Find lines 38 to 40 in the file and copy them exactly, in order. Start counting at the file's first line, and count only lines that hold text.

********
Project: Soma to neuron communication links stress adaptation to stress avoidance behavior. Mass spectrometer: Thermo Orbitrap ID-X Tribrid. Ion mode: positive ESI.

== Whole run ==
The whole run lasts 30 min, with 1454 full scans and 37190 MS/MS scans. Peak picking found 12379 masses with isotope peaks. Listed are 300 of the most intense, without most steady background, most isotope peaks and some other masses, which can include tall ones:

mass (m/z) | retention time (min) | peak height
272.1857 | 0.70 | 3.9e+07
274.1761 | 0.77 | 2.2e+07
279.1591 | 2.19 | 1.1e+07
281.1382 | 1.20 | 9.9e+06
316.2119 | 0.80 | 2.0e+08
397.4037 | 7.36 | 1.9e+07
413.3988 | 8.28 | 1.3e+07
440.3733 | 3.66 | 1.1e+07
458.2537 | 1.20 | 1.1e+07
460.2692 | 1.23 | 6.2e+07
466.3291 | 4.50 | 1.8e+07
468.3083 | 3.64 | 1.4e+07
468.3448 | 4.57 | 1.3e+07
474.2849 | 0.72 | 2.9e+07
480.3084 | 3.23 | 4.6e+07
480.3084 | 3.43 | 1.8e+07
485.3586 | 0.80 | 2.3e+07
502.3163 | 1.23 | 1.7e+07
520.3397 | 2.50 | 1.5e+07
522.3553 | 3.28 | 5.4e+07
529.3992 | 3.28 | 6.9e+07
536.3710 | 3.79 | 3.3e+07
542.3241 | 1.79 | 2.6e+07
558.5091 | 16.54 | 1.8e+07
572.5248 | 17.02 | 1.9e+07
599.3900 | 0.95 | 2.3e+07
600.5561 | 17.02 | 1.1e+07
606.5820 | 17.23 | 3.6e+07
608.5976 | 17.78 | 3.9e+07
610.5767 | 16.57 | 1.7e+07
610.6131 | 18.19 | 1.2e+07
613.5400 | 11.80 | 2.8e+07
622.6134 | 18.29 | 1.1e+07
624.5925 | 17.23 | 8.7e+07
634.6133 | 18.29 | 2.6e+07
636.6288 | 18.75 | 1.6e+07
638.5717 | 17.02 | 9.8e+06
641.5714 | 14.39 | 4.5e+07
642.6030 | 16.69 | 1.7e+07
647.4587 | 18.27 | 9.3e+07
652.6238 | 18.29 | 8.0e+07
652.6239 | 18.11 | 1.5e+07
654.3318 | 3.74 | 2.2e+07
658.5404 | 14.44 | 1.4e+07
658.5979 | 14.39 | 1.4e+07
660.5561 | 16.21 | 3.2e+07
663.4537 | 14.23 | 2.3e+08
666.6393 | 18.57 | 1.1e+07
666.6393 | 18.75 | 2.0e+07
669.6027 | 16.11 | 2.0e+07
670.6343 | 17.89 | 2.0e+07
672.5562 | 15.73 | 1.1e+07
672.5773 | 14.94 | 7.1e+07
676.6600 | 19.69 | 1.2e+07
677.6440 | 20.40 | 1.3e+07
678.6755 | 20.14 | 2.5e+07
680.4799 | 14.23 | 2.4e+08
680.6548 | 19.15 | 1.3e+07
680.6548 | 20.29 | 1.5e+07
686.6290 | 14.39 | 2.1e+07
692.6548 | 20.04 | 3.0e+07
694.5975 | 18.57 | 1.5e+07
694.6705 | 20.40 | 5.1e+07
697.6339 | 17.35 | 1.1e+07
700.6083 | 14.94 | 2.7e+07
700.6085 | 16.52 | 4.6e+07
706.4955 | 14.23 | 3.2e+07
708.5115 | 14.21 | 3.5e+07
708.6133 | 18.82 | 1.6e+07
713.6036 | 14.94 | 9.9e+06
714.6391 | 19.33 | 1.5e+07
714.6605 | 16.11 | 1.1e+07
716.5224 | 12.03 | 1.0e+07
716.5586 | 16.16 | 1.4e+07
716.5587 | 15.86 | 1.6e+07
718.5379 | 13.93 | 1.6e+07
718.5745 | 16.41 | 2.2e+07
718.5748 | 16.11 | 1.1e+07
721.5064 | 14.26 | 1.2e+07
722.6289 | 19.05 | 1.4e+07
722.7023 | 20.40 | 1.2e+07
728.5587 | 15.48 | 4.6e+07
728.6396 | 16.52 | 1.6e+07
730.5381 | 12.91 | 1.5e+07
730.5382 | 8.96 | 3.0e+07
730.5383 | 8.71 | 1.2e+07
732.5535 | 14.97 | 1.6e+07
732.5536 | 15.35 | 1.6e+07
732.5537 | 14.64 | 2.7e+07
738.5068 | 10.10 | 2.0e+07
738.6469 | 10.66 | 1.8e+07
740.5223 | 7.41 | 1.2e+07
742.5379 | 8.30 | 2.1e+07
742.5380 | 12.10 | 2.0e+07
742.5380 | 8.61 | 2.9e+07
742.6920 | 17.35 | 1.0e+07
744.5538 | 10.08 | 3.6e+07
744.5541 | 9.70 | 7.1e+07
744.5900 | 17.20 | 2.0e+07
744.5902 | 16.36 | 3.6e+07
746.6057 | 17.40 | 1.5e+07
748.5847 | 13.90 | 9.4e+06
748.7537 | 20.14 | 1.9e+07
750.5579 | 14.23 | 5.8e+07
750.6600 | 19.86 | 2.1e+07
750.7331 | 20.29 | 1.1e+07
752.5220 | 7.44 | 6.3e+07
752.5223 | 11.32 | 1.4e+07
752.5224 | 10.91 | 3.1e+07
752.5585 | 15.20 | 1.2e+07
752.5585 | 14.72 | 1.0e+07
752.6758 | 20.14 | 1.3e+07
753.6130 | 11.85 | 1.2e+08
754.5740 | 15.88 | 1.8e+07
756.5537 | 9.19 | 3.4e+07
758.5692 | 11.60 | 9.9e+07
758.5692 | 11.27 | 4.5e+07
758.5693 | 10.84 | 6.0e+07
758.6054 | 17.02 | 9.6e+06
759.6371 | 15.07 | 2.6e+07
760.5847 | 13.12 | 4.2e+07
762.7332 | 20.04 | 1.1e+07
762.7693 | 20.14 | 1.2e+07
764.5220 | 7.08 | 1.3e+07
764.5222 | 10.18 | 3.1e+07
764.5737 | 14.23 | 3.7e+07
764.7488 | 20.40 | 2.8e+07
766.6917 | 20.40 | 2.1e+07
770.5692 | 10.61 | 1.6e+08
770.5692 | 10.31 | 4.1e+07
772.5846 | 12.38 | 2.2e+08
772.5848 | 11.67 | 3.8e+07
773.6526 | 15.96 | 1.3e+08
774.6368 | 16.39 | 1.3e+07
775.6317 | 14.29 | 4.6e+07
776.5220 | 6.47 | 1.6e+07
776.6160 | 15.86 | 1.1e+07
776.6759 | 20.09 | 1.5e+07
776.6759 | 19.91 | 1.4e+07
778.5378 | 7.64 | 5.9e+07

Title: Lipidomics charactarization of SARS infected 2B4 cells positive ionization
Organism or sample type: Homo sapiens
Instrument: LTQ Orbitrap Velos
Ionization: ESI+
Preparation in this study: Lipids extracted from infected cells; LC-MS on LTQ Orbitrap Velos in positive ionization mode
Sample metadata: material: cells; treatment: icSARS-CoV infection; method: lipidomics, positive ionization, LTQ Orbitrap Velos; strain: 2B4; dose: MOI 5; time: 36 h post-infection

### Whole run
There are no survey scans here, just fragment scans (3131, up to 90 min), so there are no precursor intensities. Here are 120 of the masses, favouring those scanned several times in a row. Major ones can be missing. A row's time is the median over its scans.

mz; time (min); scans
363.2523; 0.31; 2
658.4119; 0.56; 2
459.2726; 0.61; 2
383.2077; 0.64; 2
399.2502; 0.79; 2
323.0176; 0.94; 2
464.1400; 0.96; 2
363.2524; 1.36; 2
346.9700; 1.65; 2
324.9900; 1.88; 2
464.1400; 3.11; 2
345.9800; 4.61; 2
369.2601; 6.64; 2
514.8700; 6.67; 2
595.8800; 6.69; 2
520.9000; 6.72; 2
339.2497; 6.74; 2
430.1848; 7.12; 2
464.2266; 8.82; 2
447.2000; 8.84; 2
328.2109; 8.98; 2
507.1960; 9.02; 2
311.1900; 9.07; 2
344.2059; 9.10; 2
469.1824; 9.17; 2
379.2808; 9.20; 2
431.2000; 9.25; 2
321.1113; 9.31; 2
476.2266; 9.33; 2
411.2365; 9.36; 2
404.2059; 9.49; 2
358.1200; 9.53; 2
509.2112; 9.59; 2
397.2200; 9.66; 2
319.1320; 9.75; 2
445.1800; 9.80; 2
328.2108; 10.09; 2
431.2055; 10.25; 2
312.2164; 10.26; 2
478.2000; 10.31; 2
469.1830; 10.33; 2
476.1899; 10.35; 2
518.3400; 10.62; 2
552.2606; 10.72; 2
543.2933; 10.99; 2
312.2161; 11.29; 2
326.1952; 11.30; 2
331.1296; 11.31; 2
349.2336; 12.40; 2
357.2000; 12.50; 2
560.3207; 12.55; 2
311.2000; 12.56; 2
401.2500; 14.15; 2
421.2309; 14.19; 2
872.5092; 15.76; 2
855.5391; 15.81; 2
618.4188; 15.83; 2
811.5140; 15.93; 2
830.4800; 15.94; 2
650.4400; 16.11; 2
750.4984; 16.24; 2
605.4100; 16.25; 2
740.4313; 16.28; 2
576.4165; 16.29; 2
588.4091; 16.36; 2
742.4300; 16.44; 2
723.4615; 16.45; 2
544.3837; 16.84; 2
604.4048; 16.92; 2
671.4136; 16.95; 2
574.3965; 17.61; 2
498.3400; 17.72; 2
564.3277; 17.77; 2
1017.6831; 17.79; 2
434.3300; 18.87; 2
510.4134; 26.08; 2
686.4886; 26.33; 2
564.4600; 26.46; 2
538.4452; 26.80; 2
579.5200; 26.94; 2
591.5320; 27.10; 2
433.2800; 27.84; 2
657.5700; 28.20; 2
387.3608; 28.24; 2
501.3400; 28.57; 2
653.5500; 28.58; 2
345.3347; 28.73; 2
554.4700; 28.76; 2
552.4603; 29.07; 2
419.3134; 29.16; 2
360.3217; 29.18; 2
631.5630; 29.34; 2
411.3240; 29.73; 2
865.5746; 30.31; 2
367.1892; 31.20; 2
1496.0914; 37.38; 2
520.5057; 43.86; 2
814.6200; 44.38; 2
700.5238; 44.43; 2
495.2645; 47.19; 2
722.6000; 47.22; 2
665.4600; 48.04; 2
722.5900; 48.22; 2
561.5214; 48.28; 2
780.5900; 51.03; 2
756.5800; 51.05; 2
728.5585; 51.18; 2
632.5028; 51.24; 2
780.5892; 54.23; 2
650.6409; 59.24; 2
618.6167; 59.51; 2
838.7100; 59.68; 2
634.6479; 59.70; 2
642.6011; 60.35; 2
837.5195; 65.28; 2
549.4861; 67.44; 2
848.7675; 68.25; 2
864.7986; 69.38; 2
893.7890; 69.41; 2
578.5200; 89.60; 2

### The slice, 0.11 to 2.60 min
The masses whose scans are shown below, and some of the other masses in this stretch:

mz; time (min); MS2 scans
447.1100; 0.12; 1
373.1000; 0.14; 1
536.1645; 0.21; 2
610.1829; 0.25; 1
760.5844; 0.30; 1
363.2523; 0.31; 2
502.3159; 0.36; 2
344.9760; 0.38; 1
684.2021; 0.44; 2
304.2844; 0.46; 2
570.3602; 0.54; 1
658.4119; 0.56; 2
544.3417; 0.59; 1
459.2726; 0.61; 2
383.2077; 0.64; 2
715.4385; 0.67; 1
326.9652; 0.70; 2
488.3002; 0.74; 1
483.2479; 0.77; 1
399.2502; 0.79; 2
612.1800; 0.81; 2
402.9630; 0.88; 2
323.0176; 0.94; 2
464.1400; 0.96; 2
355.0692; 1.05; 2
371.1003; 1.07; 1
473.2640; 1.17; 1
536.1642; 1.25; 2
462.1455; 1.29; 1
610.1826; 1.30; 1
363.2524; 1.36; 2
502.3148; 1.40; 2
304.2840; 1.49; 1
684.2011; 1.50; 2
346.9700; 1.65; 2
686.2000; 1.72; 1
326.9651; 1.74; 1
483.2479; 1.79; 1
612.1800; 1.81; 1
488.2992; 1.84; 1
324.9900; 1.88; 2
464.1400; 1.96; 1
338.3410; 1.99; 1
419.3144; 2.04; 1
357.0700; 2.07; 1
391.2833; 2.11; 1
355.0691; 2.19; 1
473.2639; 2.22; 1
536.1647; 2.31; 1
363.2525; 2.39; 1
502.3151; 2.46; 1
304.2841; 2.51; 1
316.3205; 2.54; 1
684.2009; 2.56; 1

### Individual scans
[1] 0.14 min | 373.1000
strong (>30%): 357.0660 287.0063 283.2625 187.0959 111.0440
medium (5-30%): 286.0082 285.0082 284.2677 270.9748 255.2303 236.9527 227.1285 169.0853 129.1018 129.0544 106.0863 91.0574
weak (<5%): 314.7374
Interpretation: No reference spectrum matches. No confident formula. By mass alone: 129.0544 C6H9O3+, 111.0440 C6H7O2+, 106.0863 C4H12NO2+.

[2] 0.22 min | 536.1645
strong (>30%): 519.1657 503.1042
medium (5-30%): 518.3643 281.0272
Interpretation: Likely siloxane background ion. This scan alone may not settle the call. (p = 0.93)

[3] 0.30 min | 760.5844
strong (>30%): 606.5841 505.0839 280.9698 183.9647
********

624.5925 | 17.23 | 8.7e+07
634.6133 | 18.29 | 2.6e+07
636.6288 | 18.75 | 1.6e+07